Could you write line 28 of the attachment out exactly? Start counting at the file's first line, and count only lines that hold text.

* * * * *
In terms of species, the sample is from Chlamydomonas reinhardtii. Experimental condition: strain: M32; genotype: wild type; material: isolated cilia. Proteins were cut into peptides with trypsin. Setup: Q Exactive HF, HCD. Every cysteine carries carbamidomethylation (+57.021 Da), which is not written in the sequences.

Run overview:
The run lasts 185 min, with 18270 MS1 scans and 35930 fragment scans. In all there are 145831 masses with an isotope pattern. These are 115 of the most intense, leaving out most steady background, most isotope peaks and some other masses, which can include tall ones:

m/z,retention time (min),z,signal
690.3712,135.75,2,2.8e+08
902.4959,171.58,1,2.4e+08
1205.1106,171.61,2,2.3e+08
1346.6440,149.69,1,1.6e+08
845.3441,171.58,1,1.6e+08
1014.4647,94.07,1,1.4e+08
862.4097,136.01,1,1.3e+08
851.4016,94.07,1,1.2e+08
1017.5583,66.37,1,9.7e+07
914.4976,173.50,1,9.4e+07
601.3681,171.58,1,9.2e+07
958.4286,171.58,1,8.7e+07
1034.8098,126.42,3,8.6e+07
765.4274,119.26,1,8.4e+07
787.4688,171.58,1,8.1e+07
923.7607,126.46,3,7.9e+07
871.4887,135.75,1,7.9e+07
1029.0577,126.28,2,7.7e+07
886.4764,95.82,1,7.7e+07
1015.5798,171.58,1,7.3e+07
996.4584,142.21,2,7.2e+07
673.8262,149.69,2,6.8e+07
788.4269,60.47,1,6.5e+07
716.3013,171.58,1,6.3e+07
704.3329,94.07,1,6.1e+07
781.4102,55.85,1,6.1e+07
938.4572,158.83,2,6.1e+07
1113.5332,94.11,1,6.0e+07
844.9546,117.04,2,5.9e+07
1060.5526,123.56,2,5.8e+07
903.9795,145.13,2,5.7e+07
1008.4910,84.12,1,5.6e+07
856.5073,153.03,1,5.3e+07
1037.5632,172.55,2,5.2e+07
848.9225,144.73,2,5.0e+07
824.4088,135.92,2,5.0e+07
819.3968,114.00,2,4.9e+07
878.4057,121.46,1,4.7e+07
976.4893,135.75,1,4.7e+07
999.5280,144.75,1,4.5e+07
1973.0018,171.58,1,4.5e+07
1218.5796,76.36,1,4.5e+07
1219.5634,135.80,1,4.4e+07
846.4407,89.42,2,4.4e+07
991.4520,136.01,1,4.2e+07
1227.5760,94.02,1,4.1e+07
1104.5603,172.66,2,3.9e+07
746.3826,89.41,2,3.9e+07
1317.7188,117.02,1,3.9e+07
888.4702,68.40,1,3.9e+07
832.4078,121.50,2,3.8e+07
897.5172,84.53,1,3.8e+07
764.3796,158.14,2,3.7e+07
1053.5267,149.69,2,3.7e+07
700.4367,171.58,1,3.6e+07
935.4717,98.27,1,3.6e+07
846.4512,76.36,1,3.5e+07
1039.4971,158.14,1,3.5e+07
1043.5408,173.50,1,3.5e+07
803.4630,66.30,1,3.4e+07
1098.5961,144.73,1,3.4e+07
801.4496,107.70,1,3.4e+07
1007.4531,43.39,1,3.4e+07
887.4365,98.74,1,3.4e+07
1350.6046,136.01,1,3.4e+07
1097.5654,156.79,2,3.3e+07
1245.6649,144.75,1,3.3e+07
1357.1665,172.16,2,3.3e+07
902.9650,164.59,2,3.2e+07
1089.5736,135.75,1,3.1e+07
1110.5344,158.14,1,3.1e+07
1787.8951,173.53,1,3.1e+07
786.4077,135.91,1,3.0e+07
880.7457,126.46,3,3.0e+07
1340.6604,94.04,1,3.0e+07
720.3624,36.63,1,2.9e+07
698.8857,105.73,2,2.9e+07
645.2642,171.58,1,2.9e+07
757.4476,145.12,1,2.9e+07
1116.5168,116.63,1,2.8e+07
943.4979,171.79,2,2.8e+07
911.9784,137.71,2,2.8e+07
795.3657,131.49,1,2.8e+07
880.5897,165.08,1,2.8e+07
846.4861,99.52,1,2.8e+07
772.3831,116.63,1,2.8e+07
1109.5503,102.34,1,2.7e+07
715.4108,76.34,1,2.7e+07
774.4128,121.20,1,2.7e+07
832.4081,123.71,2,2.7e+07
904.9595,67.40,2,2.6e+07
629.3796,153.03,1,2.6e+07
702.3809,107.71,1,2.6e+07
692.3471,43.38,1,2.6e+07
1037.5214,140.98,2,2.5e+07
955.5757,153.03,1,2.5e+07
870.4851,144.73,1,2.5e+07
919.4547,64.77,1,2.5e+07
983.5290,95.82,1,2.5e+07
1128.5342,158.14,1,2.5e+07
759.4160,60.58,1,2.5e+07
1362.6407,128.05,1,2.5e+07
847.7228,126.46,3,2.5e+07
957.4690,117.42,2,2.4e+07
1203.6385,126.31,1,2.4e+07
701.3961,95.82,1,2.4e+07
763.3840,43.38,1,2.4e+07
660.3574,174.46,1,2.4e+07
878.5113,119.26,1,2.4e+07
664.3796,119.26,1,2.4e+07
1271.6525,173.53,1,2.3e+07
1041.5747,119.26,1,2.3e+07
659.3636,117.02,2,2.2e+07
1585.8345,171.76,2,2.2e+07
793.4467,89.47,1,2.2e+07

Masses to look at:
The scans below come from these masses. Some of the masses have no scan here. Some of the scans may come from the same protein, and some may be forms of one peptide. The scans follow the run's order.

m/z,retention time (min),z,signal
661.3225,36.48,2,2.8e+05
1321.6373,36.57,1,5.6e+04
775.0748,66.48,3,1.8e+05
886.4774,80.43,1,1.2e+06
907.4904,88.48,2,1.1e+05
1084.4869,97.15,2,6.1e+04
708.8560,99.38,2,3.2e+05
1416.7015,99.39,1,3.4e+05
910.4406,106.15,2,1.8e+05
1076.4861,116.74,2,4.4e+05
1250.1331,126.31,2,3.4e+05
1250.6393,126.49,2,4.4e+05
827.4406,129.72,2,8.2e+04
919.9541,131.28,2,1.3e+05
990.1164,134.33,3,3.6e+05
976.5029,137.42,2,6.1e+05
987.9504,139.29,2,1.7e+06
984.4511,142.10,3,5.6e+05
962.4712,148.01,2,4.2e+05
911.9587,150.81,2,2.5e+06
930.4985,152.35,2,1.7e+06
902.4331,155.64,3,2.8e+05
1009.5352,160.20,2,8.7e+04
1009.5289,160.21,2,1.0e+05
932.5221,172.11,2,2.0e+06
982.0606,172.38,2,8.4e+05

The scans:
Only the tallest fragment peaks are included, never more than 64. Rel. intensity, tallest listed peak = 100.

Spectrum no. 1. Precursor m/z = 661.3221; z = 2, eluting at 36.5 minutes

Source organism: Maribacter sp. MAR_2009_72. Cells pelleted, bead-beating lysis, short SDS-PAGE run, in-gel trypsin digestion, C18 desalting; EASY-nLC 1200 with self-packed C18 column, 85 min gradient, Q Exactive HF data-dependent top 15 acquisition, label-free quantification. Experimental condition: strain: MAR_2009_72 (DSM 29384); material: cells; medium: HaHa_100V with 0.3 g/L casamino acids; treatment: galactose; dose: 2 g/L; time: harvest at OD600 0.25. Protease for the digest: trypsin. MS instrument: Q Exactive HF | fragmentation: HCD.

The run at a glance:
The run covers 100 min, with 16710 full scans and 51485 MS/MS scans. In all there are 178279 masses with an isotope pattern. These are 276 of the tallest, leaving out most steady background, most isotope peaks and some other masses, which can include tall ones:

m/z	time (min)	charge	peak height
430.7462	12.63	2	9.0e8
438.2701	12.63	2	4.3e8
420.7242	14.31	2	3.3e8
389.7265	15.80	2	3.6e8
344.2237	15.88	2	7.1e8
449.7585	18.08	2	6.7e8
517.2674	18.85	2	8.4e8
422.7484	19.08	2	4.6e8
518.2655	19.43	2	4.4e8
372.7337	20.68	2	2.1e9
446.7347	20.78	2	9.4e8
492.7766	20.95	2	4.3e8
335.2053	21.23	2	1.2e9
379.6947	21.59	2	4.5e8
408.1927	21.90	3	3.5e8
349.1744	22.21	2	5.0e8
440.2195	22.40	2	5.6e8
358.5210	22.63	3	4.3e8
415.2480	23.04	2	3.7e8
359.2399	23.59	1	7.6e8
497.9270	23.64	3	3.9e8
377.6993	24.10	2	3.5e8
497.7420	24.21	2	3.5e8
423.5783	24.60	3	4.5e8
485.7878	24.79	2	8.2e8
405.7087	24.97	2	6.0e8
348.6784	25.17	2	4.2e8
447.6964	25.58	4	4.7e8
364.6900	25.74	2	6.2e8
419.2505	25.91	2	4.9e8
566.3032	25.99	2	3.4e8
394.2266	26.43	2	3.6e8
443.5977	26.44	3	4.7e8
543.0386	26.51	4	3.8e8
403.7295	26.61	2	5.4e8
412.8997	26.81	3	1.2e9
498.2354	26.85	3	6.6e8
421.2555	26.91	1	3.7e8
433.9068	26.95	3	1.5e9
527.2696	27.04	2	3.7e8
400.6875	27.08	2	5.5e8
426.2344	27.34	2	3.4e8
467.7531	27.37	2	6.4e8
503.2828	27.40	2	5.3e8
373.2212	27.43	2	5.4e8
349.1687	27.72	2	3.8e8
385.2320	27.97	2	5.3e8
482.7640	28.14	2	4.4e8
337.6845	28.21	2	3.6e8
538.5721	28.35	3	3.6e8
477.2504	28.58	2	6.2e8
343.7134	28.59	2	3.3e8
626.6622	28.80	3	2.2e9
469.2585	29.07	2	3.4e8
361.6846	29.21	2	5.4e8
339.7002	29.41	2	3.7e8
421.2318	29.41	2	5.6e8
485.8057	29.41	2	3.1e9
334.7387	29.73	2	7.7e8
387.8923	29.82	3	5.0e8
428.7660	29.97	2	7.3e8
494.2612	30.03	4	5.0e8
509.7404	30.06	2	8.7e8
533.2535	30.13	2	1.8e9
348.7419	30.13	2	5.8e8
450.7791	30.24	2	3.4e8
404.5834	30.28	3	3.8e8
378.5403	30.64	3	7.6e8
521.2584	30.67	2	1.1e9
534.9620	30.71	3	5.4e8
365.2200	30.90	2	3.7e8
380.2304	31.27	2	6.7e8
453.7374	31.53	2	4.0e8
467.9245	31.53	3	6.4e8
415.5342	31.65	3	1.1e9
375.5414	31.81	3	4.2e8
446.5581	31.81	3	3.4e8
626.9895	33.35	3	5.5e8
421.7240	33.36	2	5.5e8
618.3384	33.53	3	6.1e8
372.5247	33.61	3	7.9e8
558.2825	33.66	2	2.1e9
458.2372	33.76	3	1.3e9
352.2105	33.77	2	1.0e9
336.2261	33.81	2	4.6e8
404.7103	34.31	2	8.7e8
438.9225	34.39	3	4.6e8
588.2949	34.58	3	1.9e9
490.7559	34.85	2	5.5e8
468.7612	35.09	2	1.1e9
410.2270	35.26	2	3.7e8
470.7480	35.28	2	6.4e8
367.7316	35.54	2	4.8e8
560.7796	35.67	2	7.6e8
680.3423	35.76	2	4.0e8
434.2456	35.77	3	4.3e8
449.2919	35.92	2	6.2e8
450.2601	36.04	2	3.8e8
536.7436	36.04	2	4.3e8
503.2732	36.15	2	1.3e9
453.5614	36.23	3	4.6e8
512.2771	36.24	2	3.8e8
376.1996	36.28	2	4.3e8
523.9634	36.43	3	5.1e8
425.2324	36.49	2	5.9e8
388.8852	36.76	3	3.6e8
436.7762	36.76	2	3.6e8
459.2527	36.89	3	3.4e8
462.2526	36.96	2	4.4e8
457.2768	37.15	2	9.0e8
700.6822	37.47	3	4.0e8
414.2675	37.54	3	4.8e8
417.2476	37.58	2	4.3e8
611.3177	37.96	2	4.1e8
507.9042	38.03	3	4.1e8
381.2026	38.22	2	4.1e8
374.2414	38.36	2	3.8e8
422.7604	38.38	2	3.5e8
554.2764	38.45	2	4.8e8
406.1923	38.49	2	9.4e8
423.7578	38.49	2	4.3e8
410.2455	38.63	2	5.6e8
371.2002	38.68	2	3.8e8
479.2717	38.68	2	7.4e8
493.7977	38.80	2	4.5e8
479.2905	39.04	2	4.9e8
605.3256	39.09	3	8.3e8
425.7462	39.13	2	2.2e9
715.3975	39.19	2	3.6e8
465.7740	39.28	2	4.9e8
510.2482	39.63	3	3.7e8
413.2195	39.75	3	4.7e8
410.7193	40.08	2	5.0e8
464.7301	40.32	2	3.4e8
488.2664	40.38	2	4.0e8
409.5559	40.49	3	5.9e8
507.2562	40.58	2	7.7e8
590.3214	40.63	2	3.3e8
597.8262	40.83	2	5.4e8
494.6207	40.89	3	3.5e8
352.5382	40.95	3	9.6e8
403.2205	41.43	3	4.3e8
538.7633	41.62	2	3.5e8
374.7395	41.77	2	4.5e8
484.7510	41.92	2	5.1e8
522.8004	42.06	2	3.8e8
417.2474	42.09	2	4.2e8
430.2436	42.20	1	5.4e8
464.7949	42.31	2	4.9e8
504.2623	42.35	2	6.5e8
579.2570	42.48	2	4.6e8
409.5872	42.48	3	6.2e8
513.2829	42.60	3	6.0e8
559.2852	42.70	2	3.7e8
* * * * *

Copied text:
716.3013,171.58,1,6.3e+07